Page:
Re: Proposal to have NDAs for sysadmins

On Tue, Nov 04, 2014 at 11:05:44PM +0000, Ekaterina Gerasimova wrote:
community members do. To this end, it would be very helpful if the
members of the sysadmin team would be willing to sign an NDA
(non-disclosure agreement) with the Foundation which would cover the
handling of user data.

I don't like signing. NDA, copyright assignments, contributor license
agreements, they're all the same to me. I'm ok to make a statement.

Signing is way too one-sided. For one, it should be a given that I can
be trusted. I'm not an active sysadmin by any measure. During the time
that I was I was putting in a lot of hours for GNOME. Instead of being
appreciated, I need to put myself through understanding an NDA and
investigating possible legal risk.

What do I get out of it except hassle, uncertainty and legal risk?

What could be a result?

"I agree and confirm that I will not publish, sell, transfer or
otherwise share any information gained in the scope of my sysadmin
work for the GNOME Foundation with anyone outside the sysadmin team
and the Foundation board without prior written approval from the
board. Amongst other things, this includes user passwords for GNOME

"Any information gained in the scope of my sysadmin work". That's very
broad. It then says "Amongst other things", but it can really be
anything. Too vague.

services and IP addresses of visitors to GNOME websites. I will take

In case of weird stuff happening, I have posted IP addresses and ranges
in #sysadmin. Non-sysadmins are in that channel. This NDA is too black
and white. Sharing a few IP addresses during investigation is totally
different from sharing the entire access log.

In case of weird behaviour I have sent logs to the network admins of
those ranges. Apparently that's going to require red tape in future. I'd
prefer a slightly more vague text with a clearer intention. Say
something that I should do my utmost not to disclose any confidential or
private information. If deemed needed for sysadmin work, then ok. In
doubt, ask board.
PS: Maybe an additional thing that as sysadmin, I won't just read
confidential stuff even if able to (the "just because I could does not
make it ok"). This is a bit difficult though, because that is more to do
with clear confidential info, not access logs (NDA lumps everything

Another example is for instance the access that has been granted to
someone logging into webapps or e.g. bugzilla. They'll have access to
the apache logs as well. Did a sysadmin now disclose things to a
non-sysadmin? Is that person limited by an NDA?

Examples like above make me not want to sign anything.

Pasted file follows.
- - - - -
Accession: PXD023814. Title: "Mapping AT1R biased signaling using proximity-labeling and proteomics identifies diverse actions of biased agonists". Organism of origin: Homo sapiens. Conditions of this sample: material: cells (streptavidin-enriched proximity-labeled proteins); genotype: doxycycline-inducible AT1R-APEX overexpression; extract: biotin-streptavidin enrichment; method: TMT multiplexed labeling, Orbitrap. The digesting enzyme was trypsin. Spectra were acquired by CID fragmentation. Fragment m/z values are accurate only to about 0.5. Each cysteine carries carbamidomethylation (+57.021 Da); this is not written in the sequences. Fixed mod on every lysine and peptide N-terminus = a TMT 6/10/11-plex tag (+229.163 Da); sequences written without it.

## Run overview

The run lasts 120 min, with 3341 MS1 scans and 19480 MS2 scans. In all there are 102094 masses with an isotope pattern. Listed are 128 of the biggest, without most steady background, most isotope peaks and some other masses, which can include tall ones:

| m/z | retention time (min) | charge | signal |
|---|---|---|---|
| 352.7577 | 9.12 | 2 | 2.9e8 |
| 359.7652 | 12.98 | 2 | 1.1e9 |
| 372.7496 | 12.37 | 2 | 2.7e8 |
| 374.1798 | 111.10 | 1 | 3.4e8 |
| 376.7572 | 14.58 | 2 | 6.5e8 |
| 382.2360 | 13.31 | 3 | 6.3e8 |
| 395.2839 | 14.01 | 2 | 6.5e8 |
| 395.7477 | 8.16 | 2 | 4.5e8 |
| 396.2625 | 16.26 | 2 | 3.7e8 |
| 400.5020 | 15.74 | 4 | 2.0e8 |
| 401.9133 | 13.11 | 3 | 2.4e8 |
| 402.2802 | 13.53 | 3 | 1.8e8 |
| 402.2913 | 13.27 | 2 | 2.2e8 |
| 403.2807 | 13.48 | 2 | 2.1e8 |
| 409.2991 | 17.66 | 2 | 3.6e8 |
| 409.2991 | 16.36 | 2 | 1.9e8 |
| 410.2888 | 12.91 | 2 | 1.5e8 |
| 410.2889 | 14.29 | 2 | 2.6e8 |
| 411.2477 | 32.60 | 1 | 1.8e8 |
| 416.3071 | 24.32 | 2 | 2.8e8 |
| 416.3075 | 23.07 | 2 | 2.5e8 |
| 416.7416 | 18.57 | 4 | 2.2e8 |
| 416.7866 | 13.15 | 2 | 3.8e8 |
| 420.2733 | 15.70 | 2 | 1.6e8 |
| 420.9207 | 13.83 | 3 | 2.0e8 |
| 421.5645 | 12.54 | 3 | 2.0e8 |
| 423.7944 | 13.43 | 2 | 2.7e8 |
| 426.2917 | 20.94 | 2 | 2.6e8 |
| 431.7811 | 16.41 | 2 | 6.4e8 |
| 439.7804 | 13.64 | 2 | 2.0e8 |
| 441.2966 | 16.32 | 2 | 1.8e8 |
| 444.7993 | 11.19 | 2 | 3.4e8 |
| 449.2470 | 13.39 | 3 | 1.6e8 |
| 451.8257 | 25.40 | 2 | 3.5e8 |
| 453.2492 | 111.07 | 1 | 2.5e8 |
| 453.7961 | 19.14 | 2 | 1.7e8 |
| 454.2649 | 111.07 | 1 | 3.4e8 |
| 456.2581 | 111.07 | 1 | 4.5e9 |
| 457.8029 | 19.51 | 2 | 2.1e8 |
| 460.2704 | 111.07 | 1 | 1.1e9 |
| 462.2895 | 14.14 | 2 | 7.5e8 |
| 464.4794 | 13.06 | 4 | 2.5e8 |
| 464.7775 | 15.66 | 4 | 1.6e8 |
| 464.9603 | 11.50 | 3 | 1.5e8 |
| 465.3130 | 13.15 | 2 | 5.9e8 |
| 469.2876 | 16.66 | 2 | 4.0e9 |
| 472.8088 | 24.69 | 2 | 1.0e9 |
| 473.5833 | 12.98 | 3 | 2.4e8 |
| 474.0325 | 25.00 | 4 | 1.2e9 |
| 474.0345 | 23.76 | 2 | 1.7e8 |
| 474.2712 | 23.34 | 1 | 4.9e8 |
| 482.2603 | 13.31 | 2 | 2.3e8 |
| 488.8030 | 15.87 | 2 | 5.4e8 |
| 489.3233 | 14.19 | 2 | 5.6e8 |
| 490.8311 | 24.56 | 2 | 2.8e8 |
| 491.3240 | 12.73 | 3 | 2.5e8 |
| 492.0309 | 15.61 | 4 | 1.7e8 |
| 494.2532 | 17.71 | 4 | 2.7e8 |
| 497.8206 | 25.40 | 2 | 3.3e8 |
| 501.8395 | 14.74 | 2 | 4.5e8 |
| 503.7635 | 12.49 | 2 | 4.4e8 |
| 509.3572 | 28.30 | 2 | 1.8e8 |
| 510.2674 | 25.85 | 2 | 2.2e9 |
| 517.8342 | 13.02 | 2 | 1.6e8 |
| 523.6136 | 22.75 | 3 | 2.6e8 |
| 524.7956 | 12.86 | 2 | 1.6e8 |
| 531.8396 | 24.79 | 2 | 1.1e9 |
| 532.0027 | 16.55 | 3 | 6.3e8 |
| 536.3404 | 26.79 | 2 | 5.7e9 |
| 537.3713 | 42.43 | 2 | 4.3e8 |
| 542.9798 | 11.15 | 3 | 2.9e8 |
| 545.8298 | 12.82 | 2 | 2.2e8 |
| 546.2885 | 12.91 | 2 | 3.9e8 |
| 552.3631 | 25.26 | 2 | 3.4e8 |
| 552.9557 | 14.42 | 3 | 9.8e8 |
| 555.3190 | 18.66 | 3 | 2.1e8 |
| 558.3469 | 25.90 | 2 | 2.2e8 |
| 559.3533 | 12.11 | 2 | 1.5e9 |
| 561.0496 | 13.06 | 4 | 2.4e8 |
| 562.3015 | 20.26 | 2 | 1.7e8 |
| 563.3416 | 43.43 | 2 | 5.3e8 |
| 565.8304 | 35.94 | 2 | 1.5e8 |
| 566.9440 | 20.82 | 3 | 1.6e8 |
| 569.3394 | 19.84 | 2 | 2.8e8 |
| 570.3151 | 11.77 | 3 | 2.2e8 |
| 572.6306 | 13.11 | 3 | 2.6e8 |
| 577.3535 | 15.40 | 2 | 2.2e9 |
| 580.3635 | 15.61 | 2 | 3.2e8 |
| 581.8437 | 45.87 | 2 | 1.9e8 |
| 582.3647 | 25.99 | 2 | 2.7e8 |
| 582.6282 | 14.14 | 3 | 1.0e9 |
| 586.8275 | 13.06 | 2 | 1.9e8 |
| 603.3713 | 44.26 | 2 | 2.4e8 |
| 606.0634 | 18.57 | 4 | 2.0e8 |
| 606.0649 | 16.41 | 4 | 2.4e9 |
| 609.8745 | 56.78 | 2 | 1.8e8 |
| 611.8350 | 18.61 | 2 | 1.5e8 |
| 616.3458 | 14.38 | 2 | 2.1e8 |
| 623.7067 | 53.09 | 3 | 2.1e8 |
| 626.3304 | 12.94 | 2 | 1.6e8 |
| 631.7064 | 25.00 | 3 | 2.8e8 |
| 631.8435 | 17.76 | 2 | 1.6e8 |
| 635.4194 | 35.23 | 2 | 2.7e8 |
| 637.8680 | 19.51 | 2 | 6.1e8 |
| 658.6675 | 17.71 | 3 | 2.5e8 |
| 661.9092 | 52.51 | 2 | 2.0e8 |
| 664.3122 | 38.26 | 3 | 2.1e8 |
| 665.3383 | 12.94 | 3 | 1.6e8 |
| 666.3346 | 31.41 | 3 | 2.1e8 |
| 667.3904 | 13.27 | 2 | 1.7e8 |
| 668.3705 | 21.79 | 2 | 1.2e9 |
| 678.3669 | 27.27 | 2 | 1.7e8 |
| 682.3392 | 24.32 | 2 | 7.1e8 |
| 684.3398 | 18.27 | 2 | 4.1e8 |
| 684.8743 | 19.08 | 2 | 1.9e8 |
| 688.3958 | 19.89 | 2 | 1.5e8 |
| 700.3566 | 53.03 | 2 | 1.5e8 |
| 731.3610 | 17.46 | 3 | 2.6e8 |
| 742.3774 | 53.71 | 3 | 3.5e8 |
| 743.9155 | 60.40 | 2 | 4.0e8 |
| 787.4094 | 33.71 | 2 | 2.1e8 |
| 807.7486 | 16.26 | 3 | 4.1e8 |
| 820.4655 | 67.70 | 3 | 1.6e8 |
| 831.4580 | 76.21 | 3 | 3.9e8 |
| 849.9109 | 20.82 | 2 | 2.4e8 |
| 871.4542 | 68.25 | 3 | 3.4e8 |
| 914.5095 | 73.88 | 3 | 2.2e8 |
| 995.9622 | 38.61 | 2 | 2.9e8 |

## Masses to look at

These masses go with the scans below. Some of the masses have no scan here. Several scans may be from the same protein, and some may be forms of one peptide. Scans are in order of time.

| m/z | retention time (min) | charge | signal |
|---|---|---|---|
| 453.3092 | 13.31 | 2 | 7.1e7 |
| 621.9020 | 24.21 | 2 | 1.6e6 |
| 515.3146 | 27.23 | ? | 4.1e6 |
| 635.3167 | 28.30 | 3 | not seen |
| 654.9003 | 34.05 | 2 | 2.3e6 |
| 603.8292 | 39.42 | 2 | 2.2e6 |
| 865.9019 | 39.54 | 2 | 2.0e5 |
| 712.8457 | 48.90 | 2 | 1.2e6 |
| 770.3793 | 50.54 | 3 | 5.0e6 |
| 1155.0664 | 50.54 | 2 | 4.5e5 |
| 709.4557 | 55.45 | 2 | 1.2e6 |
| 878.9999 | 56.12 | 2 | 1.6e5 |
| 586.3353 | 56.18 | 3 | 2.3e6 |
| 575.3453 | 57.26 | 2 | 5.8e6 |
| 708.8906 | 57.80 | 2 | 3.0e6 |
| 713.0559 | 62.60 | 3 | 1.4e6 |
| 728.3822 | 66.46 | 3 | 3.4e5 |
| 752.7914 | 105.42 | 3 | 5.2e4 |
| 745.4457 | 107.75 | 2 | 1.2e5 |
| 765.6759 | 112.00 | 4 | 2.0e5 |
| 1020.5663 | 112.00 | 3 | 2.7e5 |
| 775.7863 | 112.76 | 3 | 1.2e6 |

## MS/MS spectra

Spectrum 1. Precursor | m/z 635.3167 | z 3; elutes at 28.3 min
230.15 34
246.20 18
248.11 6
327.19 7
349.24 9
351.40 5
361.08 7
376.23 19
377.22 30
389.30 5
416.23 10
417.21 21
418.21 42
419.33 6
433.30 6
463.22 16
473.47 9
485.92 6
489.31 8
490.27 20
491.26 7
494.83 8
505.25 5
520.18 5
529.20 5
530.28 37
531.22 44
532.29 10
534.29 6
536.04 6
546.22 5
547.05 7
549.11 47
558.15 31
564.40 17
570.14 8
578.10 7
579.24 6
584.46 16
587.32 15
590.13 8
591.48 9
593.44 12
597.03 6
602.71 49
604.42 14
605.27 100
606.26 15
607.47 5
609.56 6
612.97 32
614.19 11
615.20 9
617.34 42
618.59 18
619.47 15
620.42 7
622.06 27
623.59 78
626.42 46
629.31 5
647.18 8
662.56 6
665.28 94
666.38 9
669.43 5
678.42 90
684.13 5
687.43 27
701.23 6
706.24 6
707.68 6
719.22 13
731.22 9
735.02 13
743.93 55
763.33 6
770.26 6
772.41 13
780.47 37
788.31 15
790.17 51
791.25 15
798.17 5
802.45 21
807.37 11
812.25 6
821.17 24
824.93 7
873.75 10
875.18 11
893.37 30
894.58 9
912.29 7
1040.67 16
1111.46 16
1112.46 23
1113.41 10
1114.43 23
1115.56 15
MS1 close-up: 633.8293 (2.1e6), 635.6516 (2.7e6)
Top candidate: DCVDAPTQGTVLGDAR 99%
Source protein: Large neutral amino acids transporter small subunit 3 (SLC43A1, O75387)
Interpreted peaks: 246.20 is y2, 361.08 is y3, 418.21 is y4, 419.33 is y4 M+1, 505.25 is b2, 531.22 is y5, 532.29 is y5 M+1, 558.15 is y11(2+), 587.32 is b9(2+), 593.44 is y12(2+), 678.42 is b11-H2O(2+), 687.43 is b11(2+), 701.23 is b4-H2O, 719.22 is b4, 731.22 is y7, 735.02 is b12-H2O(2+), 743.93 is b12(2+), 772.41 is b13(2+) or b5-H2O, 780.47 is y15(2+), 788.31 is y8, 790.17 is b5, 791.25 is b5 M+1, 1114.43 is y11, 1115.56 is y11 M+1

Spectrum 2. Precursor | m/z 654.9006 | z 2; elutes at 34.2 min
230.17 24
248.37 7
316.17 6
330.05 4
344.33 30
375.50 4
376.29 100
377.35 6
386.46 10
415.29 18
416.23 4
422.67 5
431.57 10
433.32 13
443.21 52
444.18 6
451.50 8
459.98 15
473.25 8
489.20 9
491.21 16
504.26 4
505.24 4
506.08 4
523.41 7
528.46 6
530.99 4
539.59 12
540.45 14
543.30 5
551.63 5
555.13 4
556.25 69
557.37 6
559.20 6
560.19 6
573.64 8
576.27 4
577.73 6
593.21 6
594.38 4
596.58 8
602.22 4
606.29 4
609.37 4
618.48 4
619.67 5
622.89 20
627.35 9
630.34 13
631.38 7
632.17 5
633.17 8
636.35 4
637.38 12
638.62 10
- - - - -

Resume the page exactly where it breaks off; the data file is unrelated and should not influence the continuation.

In the time I was only a bugmaster (not a sysadmin), I regularly
downloaded the entire Bugzilla database. Including passwords, IP
addresses and all.

all reasonable steps to protect the secrecy of and avoid disclosure or
use any of this confidential information. I will notify the board in

This is too vague vague. IP addresses aren't confidential, they can
affect someones privacy. I understand the reasoning behind the text, but
it is written in a way where I could pretend that I can disclose
confidential information. The text refers to "this confidential
information" with IP addresses. Instead it should start with
confidential and privacy related information and say that these things
should not be disclosed if learned during sysadmin work.

e.g. the wiki has a lot private stuff on there, the focus of the text
seems a bit off IMO.

To be clear: I'm very careful with confidential information and anything
privacy related. In almost same extreme as confidential information I
take legal texts; for confidential info I try to avoid to even know
(e.g. the wiki stuff I know through seeing the titles appear in
RecentChanges. I don't want to read it and have not read it) and will
take a lot before I'd ever disclose the stuff that I do know.

writing of any misuse or misappropriation of or request for
confidential information may come to my attention. Notwithstanding the
above, confidential information shall not include information which:
(i) was rightfully known by me prior to my receiving the information
in the course of my sysadmin duties; (ii) is publicly available
through no fault of mine or failure of me to act; or (iii) is required
to be disclosed by law. Additionally, all private information which
was submitted by a user may be shared freely by the sysadmin team with
that user once suitable steps have been taken to verify the identity
of the user."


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